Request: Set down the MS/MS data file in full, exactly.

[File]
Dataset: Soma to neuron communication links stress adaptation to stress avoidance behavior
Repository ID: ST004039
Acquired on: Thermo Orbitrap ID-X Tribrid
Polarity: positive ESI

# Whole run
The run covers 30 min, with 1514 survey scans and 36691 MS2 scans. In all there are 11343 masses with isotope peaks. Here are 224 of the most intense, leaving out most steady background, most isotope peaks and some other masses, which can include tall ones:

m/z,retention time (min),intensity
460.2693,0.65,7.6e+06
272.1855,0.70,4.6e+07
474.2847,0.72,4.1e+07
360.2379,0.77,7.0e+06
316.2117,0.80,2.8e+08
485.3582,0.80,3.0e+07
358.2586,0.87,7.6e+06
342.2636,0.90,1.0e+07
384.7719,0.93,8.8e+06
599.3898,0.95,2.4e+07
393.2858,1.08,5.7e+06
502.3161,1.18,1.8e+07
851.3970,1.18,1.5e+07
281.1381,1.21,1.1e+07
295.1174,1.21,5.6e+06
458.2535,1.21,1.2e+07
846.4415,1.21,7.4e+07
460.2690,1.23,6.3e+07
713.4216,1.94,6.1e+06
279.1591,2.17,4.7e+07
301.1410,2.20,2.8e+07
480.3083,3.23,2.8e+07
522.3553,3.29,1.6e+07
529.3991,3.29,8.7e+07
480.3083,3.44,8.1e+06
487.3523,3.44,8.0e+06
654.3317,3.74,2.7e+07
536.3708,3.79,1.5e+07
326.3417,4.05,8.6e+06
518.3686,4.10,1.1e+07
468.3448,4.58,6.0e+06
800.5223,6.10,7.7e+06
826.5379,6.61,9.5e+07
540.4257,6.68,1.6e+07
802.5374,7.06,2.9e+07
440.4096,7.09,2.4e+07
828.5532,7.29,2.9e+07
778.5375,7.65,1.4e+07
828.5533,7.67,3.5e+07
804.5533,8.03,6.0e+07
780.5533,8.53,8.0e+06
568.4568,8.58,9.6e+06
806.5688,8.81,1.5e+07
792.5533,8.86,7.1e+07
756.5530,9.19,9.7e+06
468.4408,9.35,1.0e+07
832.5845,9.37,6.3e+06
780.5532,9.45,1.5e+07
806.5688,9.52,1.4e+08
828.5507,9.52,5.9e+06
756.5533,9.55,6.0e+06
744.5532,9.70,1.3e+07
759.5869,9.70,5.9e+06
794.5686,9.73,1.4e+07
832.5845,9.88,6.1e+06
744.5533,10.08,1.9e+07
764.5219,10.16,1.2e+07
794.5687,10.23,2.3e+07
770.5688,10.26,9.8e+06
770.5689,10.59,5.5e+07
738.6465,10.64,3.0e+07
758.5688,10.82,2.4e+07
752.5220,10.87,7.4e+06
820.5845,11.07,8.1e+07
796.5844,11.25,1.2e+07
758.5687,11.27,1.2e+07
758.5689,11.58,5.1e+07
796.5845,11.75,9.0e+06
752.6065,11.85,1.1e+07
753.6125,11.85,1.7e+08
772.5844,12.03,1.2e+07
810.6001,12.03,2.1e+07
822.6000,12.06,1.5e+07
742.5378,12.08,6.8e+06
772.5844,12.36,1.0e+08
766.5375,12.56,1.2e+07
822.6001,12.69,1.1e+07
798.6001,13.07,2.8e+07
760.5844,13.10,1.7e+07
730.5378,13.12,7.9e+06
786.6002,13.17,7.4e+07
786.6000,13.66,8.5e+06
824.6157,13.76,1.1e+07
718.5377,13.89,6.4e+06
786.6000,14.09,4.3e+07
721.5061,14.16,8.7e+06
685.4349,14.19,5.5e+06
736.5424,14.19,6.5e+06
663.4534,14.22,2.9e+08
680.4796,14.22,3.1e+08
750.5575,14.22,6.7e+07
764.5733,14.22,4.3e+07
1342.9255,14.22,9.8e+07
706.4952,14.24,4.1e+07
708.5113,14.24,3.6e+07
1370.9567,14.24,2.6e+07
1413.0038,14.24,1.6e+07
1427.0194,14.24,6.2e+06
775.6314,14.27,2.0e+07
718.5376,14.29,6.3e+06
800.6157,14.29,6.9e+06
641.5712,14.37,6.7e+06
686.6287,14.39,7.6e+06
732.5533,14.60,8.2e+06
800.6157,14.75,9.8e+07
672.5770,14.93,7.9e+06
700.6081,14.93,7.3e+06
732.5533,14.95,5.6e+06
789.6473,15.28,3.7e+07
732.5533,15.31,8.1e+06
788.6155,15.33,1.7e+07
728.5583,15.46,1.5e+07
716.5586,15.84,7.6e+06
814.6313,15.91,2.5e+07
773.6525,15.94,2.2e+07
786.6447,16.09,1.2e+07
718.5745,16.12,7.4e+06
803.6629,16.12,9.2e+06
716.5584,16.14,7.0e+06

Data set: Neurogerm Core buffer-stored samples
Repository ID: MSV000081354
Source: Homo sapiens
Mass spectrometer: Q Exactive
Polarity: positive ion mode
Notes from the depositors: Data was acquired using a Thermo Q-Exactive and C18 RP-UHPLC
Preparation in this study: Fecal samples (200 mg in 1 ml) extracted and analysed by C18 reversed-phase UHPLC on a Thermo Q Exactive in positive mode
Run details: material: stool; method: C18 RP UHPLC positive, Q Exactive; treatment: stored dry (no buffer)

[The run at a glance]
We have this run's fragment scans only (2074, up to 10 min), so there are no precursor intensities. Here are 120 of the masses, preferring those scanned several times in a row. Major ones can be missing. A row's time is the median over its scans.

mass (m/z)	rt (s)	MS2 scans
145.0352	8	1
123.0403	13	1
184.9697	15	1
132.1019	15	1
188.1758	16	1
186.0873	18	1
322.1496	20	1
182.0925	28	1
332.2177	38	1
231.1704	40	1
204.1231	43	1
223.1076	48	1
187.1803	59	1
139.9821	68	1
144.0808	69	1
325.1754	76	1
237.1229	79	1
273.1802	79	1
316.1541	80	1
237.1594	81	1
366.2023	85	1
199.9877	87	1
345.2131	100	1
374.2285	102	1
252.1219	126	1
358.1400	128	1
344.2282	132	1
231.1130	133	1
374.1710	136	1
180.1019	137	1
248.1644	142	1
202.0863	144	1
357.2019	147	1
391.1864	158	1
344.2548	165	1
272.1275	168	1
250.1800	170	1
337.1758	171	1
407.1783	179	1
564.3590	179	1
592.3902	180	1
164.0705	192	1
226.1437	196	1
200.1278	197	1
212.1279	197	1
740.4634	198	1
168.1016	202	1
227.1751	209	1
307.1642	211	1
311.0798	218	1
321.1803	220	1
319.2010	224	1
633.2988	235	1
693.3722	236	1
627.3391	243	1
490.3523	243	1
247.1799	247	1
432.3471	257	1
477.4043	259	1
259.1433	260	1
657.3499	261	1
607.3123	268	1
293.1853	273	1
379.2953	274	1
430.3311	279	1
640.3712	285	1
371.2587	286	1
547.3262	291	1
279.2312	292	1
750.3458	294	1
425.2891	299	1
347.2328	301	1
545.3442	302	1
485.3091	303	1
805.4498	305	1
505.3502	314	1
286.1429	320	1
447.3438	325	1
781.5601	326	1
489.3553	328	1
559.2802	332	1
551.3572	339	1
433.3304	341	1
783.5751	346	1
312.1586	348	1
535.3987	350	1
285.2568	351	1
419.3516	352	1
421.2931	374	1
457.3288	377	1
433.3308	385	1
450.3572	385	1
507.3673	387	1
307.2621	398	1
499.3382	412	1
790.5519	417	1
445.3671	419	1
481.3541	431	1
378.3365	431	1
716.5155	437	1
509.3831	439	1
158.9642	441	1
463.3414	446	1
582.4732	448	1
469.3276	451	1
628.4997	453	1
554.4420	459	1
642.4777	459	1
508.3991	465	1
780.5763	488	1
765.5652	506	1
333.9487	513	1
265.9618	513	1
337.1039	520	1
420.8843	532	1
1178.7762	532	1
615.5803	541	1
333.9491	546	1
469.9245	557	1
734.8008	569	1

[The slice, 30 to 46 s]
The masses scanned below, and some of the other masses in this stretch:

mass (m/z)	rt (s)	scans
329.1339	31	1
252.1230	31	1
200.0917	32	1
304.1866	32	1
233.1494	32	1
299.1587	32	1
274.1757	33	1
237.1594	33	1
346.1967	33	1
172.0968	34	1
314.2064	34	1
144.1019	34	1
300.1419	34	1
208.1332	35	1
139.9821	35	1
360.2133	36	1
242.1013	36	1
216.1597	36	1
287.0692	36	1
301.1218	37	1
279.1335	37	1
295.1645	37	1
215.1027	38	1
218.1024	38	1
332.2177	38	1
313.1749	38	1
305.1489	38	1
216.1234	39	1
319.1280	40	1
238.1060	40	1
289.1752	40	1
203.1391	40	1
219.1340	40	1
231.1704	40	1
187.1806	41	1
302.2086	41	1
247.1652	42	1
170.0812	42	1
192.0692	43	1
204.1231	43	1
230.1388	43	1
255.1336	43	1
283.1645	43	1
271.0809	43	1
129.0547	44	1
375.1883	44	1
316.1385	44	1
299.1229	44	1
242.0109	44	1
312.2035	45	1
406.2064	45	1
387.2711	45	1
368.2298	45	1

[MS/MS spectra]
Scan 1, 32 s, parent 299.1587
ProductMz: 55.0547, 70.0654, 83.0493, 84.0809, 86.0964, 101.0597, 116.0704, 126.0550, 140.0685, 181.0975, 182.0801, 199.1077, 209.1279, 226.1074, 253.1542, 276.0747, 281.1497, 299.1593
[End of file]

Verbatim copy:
Dataset: Soma to neuron communication links stress adaptation to stress avoidance behavior
Repository ID: ST004039
Acquired on: Thermo Orbitrap ID-X Tribrid
Polarity: positive ESI

# Whole run
The run covers 30 min, with 1514 survey scans and 36691 MS2 scans. In all there are 11343 masses with isotope peaks. Here are 224 of the most intense, leaving out most steady background, most isotope peaks and some other masses, which can include tall ones:

m/z,retention time (min),intensity
460.2693,0.65,7.6e+06
272.1855,0.70,4.6e+07
474.2847,0.72,4.1e+07
360.2379,0.77,7.0e+06
316.2117,0.80,2.8e+08
485.3582,0.80,3.0e+07
358.2586,0.87,7.6e+06
342.2636,0.90,1.0e+07
384.7719,0.93,8.8e+06
599.3898,0.95,2.4e+07
393.2858,1.08,5.7e+06
502.3161,1.18,1.8e+07
851.3970,1.18,1.5e+07
281.1381,1.21,1.1e+07
295.1174,1.21,5.6e+06
458.2535,1.21,1.2e+07
846.4415,1.21,7.4e+07
460.2690,1.23,6.3e+07
713.4216,1.94,6.1e+06
279.1591,2.17,4.7e+07
301.1410,2.20,2.8e+07
480.3083,3.23,2.8e+07
522.3553,3.29,1.6e+07
529.3991,3.29,8.7e+07
480.3083,3.44,8.1e+06
487.3523,3.44,8.0e+06
654.3317,3.74,2.7e+07
536.3708,3.79,1.5e+07
326.3417,4.05,8.6e+06
518.3686,4.10,1.1e+07
468.3448,4.58,6.0e+06
800.5223,6.10,7.7e+06
826.5379,6.61,9.5e+07
540.4257,6.68,1.6e+07
802.5374,7.06,2.9e+07
440.4096,7.09,2.4e+07
828.5532,7.29,2.9e+07
778.5375,7.65,1.4e+07
828.5533,7.67,3.5e+07
804.5533,8.03,6.0e+07
780.5533,8.53,8.0e+06
568.4568,8.58,9.6e+06
806.5688,8.81,1.5e+07
792.5533,8.86,7.1e+07
756.5530,9.19,9.7e+06
468.4408,9.35,1.0e+07
832.5845,9.37,6.3e+06
780.5532,9.45,1.5e+07
806.5688,9.52,1.4e+08
828.5507,9.52,5.9e+06
756.5533,9.55,6.0e+06
744.5532,9.70,1.3e+07
759.5869,9.70,5.9e+06
794.5686,9.73,1.4e+07
832.5845,9.88,6.1e+06
744.5533,10.08,1.9e+07
764.5219,10.16,1.2e+07
794.5687,10.23,2.3e+07
770.5688,10.26,9.8e+06
770.5689,10.59,5.5e+07
738.6465,10.64,3.0e+07
758.5688,10.82,2.4e+07
752.5220,10.87,7.4e+06
820.5845,11.07,8.1e+07
796.5844,11.25,1.2e+07
758.5687,11.27,1.2e+07
758.5689,11.58,5.1e+07
796.5845,11.75,9.0e+06
752.6065,11.85,1.1e+07
753.6125,11.85,1.7e+08
772.5844,12.03,1.2e+07
810.6001,12.03,2.1e+07
822.6000,12.06,1.5e+07
742.5378,12.08,6.8e+06
772.5844,12.36,1.0e+08
766.5375,12.56,1.2e+07
822.6001,12.69,1.1e+07
798.6001,13.07,2.8e+07
760.5844,13.10,1.7e+07
730.5378,13.12,7.9e+06
786.6002,13.17,7.4e+07
786.6000,13.66,8.5e+06
824.6157,13.76,1.1e+07
718.5377,13.89,6.4e+06
786.6000,14.09,4.3e+07
721.5061,14.16,8.7e+06
685.4349,14.19,5.5e+06
736.5424,14.19,6.5e+06
663.4534,14.22,2.9e+08
680.4796,14.22,3.1e+08
750.5575,14.22,6.7e+07
764.5733,14.22,4.3e+07
1342.9255,14.22,9.8e+07
706.4952,14.24,4.1e+07
708.5113,14.24,3.6e+07
1370.9567,14.24,2.6e+07
1413.0038,14.24,1.6e+07
1427.0194,14.24,6.2e+06
775.6314,14.27,2.0e+07
718.5376,14.29,6.3e+06
800.6157,14.29,6.9e+06
641.5712,14.37,6.7e+06
686.6287,14.39,7.6e+06
732.5533,14.60,8.2e+06
800.6157,14.75,9.8e+07
672.5770,14.93,7.9e+06
700.6081,14.93,7.3e+06
732.5533,14.95,5.6e+06
789.6473,15.28,3.7e+07
732.5533,15.31,8.1e+06
788.6155,15.33,1.7e+07
728.5583,15.46,1.5e+07
716.5586,15.84,7.6e+06
814.6313,15.91,2.5e+07
773.6525,15.94,2.2e+07
786.6447,16.09,1.2e+07
718.5745,16.12,7.4e+06
803.6629,16.12,9.2e+06
716.5584,16.14,7.0e+06

Data set: Neurogerm Core buffer-stored samples
Repository ID: MSV000081354
Source: Homo sapiens
Mass spectrometer: Q Exactive
Polarity: positive ion mode
Notes from the depositors: Data was acquired using a Thermo Q-Exactive and C18 RP-UHPLC
Preparation in this study: Fecal samples (200 mg in 1 ml) extracted and analysed by C18 reversed-phase UHPLC on a Thermo Q Exactive in positive mode
Run details: material: stool; method: C18 RP UHPLC positive, Q Exactive; treatment: stored dry (no buffer)

[The run at a glance]
We have this run's fragment scans only (2074, up to 10 min), so there are no precursor intensities. Here are 120 of the masses, preferring those scanned several times in a row. Major ones can be missing. A row's time is the median over its scans.

mass (m/z)	rt (s)	MS2 scans
145.0352	8	1
123.0403	13	1
184.9697	15	1
132.1019	15	1
188.1758	16	1
186.0873	18	1
322.1496	20	1
182.0925	28	1
332.2177	38	1
231.1704	40	1
204.1231	43	1
223.1076	48	1
187.1803	59	1
139.9821	68	1
144.0808	69	1
325.1754	76	1
237.1229	79	1
273.1802	79	1
316.1541	80	1
237.1594	81	1
366.2023	85	1
199.9877	87	1
345.2131	100	1
374.2285	102	1
252.1219	126	1
358.1400	128	1
344.2282	132	1
231.1130	133	1
374.1710	136	1
180.1019	137	1
248.1644	142	1
202.0863	144	1
357.2019	147	1
391.1864	158	1
344.2548	165	1
272.1275	168	1
250.1800	170	1
337.1758	171	1
407.1783	179	1
564.3590	179	1
592.3902	180	1
164.0705	192	1
226.1437	196	1
200.1278	197	1
212.1279	197	1
740.4634	198	1
168.1016	202	1
227.1751	209	1
307.1642	211	1
311.0798	218	1
321.1803	220	1
319.2010	224	1
633.2988	235	1
693.3722	236	1
627.3391	243	1
490.3523	243	1
247.1799	247	1
432.3471	257	1
477.4043	259	1
259.1433	260	1
657.3499	261	1
607.3123	268	1
293.1853	273	1
379.2953	274	1
430.3311	279	1
640.3712	285	1
371.2587	286	1
547.3262	291	1
279.2312	292	1
750.3458	294	1
425.2891	299	1
347.2328	301	1
545.3442	302	1
485.3091	303	1
805.4498	305	1
505.3502	314	1
286.1429	320	1
447.3438	325	1
781.5601	326	1
489.3553	328	1
559.2802	332	1
551.3572	339	1
433.3304	341	1
783.5751	346	1
312.1586	348	1
535.3987	350	1
285.2568	351	1
419.3516	352	1
421.2931	374	1
457.3288	377	1
433.3308	385	1
450.3572	385	1
507.3673	387	1
307.2621	398	1
499.3382	412	1
790.5519	417	1
445.3671	419	1
481.3541	431	1
378.3365	431	1
716.5155	437	1
509.3831	439	1
158.9642	441	1
463.3414	446	1
582.4732	448	1
469.3276	451	1
628.4997	453	1
554.4420	459	1
642.4777	459	1
508.3991	465	1
780.5763	488	1
765.5652	506	1
333.9487	513	1
265.9618	513	1
337.1039	520	1
420.8843	532	1
1178.7762	532	1
615.5803	541	1
333.9491	546	1
469.9245	557	1
734.8008	569	1

[The slice, 30 to 46 s]
The masses scanned below, and some of the other masses in this stretch:

mass (m/z)	rt (s)	scans
329.1339	31	1
252.1230	31	1
200.0917	32	1
304.1866	32	1
233.1494	32	1
299.1587	32	1
274.1757	33	1
237.1594	33	1
346.1967	33	1
172.0968	34	1
314.2064	34	1
144.1019	34	1
300.1419	34	1
208.1332	35	1
139.9821	35	1
360.2133	36	1
242.1013	36	1
216.1597	36	1
287.0692	36	1
301.1218	37	1
279.1335	37	1
295.1645	37	1
215.1027	38	1
218.1024	38	1
332.2177	38	1
313.1749	38	1
305.1489	38	1
216.1234	39	1
319.1280	40	1
238.1060	40	1
289.1752	40	1
203.1391	40	1
219.1340	40	1
231.1704	40	1
187.1806	41	1
302.2086	41	1
247.1652	42	1
170.0812	42	1
192.0692	43	1
204.1231	43	1
230.1388	43	1
255.1336	43	1
283.1645	43	1
271.0809	43	1
129.0547	44	1
375.1883	44	1
316.1385	44	1
299.1229	44	1
242.0109	44	1
312.2035	45	1
406.2064	45	1
387.2711	45	1
368.2298	45	1

[MS/MS spectra]
Scan 1, 32 s, parent 299.1587
ProductMz: 55.0547, 70.0654, 83.0493, 84.0809, 86.0964, 101.0597, 116.0704, 126.0550, 140.0685, 181.0975, 182.0801, 199.1077, 209.1279, 226.1074, 253.1542, 276.0747, 281.1497, 299.1593